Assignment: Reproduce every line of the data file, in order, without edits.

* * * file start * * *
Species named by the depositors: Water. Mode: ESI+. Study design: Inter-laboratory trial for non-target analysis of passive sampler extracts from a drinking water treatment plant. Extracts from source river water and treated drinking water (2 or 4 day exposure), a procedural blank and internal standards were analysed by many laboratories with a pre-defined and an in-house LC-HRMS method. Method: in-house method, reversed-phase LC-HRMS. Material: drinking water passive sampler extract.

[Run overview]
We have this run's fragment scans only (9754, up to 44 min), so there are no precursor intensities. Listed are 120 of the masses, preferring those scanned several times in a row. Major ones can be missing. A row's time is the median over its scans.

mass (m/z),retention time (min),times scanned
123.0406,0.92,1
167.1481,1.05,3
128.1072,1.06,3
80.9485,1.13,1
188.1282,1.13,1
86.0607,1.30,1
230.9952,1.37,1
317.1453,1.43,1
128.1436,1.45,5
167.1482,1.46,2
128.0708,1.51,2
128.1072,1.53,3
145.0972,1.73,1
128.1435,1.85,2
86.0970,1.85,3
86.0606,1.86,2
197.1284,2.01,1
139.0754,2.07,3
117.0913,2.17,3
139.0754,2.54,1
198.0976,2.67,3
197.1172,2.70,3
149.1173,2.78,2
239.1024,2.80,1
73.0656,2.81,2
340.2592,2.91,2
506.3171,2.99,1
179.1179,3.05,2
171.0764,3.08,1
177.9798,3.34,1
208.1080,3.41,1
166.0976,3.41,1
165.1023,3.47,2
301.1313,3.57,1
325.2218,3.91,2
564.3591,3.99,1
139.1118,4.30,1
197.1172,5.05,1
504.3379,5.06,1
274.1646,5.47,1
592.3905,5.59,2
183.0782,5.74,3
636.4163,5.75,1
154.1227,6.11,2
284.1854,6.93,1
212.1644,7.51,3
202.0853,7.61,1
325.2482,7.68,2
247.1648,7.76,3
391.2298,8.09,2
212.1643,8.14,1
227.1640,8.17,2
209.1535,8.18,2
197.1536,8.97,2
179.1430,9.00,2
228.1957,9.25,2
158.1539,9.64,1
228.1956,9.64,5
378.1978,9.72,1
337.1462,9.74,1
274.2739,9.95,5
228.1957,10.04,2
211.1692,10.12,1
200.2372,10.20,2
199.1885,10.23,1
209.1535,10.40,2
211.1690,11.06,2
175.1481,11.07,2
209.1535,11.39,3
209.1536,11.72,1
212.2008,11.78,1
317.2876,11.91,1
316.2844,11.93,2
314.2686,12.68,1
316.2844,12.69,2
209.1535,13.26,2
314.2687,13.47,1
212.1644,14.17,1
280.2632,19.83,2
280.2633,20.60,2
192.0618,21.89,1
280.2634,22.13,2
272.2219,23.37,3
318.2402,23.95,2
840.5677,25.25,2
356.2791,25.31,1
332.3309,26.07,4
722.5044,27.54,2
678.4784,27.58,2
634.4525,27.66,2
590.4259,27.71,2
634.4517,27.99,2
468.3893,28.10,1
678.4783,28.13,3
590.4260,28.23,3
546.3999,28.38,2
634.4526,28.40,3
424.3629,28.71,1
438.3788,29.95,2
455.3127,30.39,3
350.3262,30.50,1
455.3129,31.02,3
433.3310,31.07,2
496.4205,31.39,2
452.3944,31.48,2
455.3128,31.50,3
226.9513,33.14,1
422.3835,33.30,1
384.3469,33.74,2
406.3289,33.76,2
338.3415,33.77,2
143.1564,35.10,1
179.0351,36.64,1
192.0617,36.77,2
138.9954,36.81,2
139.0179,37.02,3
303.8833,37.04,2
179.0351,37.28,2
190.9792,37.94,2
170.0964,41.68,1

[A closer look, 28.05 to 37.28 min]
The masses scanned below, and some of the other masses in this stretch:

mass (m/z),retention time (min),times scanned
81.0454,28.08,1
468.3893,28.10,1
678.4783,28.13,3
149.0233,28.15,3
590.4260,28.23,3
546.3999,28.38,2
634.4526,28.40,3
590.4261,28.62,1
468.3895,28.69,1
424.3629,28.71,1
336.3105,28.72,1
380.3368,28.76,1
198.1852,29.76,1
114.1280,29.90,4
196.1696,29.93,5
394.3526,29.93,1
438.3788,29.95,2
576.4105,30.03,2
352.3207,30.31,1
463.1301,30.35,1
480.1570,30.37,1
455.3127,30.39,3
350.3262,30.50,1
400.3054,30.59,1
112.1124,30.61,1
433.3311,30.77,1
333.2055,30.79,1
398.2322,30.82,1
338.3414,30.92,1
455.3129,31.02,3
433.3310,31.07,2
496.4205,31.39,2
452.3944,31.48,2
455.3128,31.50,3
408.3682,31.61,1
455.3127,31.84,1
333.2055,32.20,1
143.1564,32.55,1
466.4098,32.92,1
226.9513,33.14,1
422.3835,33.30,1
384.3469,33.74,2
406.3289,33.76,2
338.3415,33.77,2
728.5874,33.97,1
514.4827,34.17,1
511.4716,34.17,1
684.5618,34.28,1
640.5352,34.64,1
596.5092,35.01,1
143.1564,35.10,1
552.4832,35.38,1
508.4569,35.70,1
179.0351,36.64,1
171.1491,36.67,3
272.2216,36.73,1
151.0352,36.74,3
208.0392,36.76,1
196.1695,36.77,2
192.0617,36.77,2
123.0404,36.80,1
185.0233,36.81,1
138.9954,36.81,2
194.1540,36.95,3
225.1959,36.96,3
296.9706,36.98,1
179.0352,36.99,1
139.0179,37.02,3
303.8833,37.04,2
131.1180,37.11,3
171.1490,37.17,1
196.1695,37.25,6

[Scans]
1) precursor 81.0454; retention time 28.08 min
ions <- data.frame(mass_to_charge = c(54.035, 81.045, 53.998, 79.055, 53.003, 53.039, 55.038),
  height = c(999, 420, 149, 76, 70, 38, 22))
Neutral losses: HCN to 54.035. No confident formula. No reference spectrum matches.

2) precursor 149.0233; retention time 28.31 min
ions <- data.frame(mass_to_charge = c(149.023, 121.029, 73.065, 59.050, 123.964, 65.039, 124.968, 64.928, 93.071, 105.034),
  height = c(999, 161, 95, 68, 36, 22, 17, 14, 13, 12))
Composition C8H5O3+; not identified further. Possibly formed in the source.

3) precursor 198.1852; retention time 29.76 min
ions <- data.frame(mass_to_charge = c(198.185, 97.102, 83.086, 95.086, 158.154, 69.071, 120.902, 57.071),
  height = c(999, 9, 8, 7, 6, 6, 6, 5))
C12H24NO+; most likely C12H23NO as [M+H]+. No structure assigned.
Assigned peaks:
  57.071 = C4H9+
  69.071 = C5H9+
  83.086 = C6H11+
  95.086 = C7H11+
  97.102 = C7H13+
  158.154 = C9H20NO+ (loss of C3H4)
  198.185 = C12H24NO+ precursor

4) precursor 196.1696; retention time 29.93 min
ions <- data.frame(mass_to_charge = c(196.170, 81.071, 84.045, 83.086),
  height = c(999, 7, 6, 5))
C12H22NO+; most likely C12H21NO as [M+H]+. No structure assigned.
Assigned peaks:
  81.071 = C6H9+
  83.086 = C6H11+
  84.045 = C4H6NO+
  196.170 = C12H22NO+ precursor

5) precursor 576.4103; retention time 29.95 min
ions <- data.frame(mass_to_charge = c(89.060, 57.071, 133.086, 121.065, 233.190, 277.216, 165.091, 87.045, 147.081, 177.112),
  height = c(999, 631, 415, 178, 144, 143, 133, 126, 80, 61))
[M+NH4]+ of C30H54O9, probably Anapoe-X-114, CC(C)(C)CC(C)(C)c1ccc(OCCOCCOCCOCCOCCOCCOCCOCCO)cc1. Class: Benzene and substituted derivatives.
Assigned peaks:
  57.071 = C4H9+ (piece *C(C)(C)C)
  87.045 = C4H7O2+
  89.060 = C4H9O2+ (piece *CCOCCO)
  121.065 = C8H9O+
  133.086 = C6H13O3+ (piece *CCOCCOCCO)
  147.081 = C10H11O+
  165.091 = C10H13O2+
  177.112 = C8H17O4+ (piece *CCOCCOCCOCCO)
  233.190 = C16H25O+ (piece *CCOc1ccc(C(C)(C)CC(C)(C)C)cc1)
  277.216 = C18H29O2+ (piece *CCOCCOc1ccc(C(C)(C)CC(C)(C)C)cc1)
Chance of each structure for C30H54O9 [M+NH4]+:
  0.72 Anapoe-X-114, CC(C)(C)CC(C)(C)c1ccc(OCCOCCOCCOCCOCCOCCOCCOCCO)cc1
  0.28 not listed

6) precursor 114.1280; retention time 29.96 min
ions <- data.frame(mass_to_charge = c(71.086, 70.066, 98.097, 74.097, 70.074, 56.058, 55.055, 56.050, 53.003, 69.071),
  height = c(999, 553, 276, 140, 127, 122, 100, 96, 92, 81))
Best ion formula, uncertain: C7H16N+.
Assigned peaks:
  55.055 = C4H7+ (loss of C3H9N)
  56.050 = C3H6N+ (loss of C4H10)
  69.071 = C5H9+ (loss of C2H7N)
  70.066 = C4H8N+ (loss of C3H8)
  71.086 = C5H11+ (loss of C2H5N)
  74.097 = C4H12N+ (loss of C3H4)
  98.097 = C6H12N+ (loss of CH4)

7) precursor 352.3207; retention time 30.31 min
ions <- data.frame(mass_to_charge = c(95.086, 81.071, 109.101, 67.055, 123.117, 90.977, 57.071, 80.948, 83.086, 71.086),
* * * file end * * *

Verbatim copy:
Species named by the depositors: Water. Mode: ESI+. Study design: Inter-laboratory trial for non-target analysis of passive sampler extracts from a drinking water treatment plant. Extracts from source river water and treated drinking water (2 or 4 day exposure), a procedural blank and internal standards were analysed by many laboratories with a pre-defined and an in-house LC-HRMS method. Method: in-house method, reversed-phase LC-HRMS. Material: drinking water passive sampler extract.

[Run overview]
We have this run's fragment scans only (9754, up to 44 min), so there are no precursor intensities. Listed are 120 of the masses, preferring those scanned several times in a row. Major ones can be missing. A row's time is the median over its scans.

mass (m/z),retention time (min),times scanned
123.0406,0.92,1
167.1481,1.05,3
128.1072,1.06,3
80.9485,1.13,1
188.1282,1.13,1
86.0607,1.30,1
230.9952,1.37,1
317.1453,1.43,1
128.1436,1.45,5
167.1482,1.46,2
128.0708,1.51,2
128.1072,1.53,3
145.0972,1.73,1
128.1435,1.85,2
86.0970,1.85,3
86.0606,1.86,2
197.1284,2.01,1
139.0754,2.07,3
117.0913,2.17,3
139.0754,2.54,1
198.0976,2.67,3
197.1172,2.70,3
149.1173,2.78,2
239.1024,2.80,1
73.0656,2.81,2
340.2592,2.91,2
506.3171,2.99,1
179.1179,3.05,2
171.0764,3.08,1
177.9798,3.34,1
208.1080,3.41,1
166.0976,3.41,1
165.1023,3.47,2
301.1313,3.57,1
325.2218,3.91,2
564.3591,3.99,1
139.1118,4.30,1
197.1172,5.05,1
504.3379,5.06,1
274.1646,5.47,1
592.3905,5.59,2
183.0782,5.74,3
636.4163,5.75,1
154.1227,6.11,2
284.1854,6.93,1
212.1644,7.51,3
202.0853,7.61,1
325.2482,7.68,2
247.1648,7.76,3
391.2298,8.09,2
212.1643,8.14,1
227.1640,8.17,2
209.1535,8.18,2
197.1536,8.97,2
179.1430,9.00,2
228.1957,9.25,2
158.1539,9.64,1
228.1956,9.64,5
378.1978,9.72,1
337.1462,9.74,1
274.2739,9.95,5
228.1957,10.04,2
211.1692,10.12,1
200.2372,10.20,2
199.1885,10.23,1
209.1535,10.40,2
211.1690,11.06,2
175.1481,11.07,2
209.1535,11.39,3
209.1536,11.72,1
212.2008,11.78,1
317.2876,11.91,1
316.2844,11.93,2
314.2686,12.68,1
316.2844,12.69,2
209.1535,13.26,2
314.2687,13.47,1
212.1644,14.17,1
280.2632,19.83,2
280.2633,20.60,2
192.0618,21.89,1
280.2634,22.13,2
272.2219,23.37,3
318.2402,23.95,2
840.5677,25.25,2
356.2791,25.31,1
332.3309,26.07,4
722.5044,27.54,2
678.4784,27.58,2
634.4525,27.66,2
590.4259,27.71,2
634.4517,27.99,2
468.3893,28.10,1
678.4783,28.13,3
590.4260,28.23,3
546.3999,28.38,2
634.4526,28.40,3
424.3629,28.71,1
438.3788,29.95,2
455.3127,30.39,3
350.3262,30.50,1
455.3129,31.02,3
433.3310,31.07,2
496.4205,31.39,2
452.3944,31.48,2
455.3128,31.50,3
226.9513,33.14,1
422.3835,33.30,1
384.3469,33.74,2
406.3289,33.76,2
338.3415,33.77,2
143.1564,35.10,1
179.0351,36.64,1
192.0617,36.77,2
138.9954,36.81,2
139.0179,37.02,3
303.8833,37.04,2
179.0351,37.28,2
190.9792,37.94,2
170.0964,41.68,1

[A closer look, 28.05 to 37.28 min]
The masses scanned below, and some of the other masses in this stretch:

mass (m/z),retention time (min),times scanned
81.0454,28.08,1
468.3893,28.10,1
678.4783,28.13,3
149.0233,28.15,3
590.4260,28.23,3
546.3999,28.38,2
634.4526,28.40,3
590.4261,28.62,1
468.3895,28.69,1
424.3629,28.71,1
336.3105,28.72,1
380.3368,28.76,1
198.1852,29.76,1
114.1280,29.90,4
196.1696,29.93,5
394.3526,29.93,1
438.3788,29.95,2
576.4105,30.03,2
352.3207,30.31,1
463.1301,30.35,1
480.1570,30.37,1
455.3127,30.39,3
350.3262,30.50,1
400.3054,30.59,1
112.1124,30.61,1
433.3311,30.77,1
333.2055,30.79,1
398.2322,30.82,1
338.3414,30.92,1
455.3129,31.02,3
433.3310,31.07,2
496.4205,31.39,2
452.3944,31.48,2
455.3128,31.50,3
408.3682,31.61,1
455.3127,31.84,1
333.2055,32.20,1
143.1564,32.55,1
466.4098,32.92,1
226.9513,33.14,1
422.3835,33.30,1
384.3469,33.74,2
406.3289,33.76,2
338.3415,33.77,2
728.5874,33.97,1
514.4827,34.17,1
511.4716,34.17,1
684.5618,34.28,1
640.5352,34.64,1
596.5092,35.01,1
143.1564,35.10,1
552.4832,35.38,1
508.4569,35.70,1
179.0351,36.64,1
171.1491,36.67,3
272.2216,36.73,1
151.0352,36.74,3
208.0392,36.76,1
196.1695,36.77,2
192.0617,36.77,2
123.0404,36.80,1
185.0233,36.81,1
138.9954,36.81,2
194.1540,36.95,3
225.1959,36.96,3
296.9706,36.98,1
179.0352,36.99,1
139.0179,37.02,3
303.8833,37.04,2
131.1180,37.11,3
171.1490,37.17,1
196.1695,37.25,6

[Scans]
1) precursor 81.0454; retention time 28.08 min
ions <- data.frame(mass_to_charge = c(54.035, 81.045, 53.998, 79.055, 53.003, 53.039, 55.038),
  height = c(999, 420, 149, 76, 70, 38, 22))
Neutral losses: HCN to 54.035. No confident formula. No reference spectrum matches.

2) precursor 149.0233; retention time 28.31 min
ions <- data.frame(mass_to_charge = c(149.023, 121.029, 73.065, 59.050, 123.964, 65.039, 124.968, 64.928, 93.071, 105.034),
  height = c(999, 161, 95, 68, 36, 22, 17, 14, 13, 12))
Composition C8H5O3+; not identified further. Possibly formed in the source.

3) precursor 198.1852; retention time 29.76 min
ions <- data.frame(mass_to_charge = c(198.185, 97.102, 83.086, 95.086, 158.154, 69.071, 120.902, 57.071),
  height = c(999, 9, 8, 7, 6, 6, 6, 5))
C12H24NO+; most likely C12H23NO as [M+H]+. No structure assigned.
Assigned peaks:
  57.071 = C4H9+
  69.071 = C5H9+
  83.086 = C6H11+
  95.086 = C7H11+
  97.102 = C7H13+
  158.154 = C9H20NO+ (loss of C3H4)
  198.185 = C12H24NO+ precursor

4) precursor 196.1696; retention time 29.93 min
ions <- data.frame(mass_to_charge = c(196.170, 81.071, 84.045, 83.086),
  height = c(999, 7, 6, 5))
C12H22NO+; most likely C12H21NO as [M+H]+. No structure assigned.
Assigned peaks:
  81.071 = C6H9+
  83.086 = C6H11+
  84.045 = C4H6NO+
  196.170 = C12H22NO+ precursor

5) precursor 576.4103; retention time 29.95 min
ions <- data.frame(mass_to_charge = c(89.060, 57.071, 133.086, 121.065, 233.190, 277.216, 165.091, 87.045, 147.081, 177.112),
  height = c(999, 631, 415, 178, 144, 143, 133, 126, 80, 61))
[M+NH4]+ of C30H54O9, probably Anapoe-X-114, CC(C)(C)CC(C)(C)c1ccc(OCCOCCOCCOCCOCCOCCOCCOCCO)cc1. Class: Benzene and substituted derivatives.
Assigned peaks:
  57.071 = C4H9+ (piece *C(C)(C)C)
  87.045 = C4H7O2+
  89.060 = C4H9O2+ (piece *CCOCCO)
  121.065 = C8H9O+
  133.086 = C6H13O3+ (piece *CCOCCOCCO)
  147.081 = C10H11O+
  165.091 = C10H13O2+
  177.112 = C8H17O4+ (piece *CCOCCOCCOCCO)
  233.190 = C16H25O+ (piece *CCOc1ccc(C(C)(C)CC(C)(C)C)cc1)
  277.216 = C18H29O2+ (piece *CCOCCOc1ccc(C(C)(C)CC(C)(C)C)cc1)
Chance of each structure for C30H54O9 [M+NH4]+:
  0.72 Anapoe-X-114, CC(C)(C)CC(C)(C)c1ccc(OCCOCCOCCOCCOCCOCCOCCOCCO)cc1
  0.28 not listed

6) precursor 114.1280; retention time 29.96 min
ions <- data.frame(mass_to_charge = c(71.086, 70.066, 98.097, 74.097, 70.074, 56.058, 55.055, 56.050, 53.003, 69.071),
  height = c(999, 553, 276, 140, 127, 122, 100, 96, 92, 81))
Best ion formula, uncertain: C7H16N+.
Assigned peaks:
  55.055 = C4H7+ (loss of C3H9N)
  56.050 = C3H6N+ (loss of C4H10)
  69.071 = C5H9+ (loss of C2H7N)
  70.066 = C4H8N+ (loss of C3H8)
  71.086 = C5H11+ (loss of C2H5N)
  74.097 = C4H12N+ (loss of C3H4)
  98.097 = C6H12N+ (loss of CH4)

7) precursor 352.3207; retention time 30.31 min
ions <- data.frame(mass_to_charge = c(95.086, 81.071, 109.101, 67.055, 123.117, 90.977, 57.071, 80.948, 83.086, 71.086),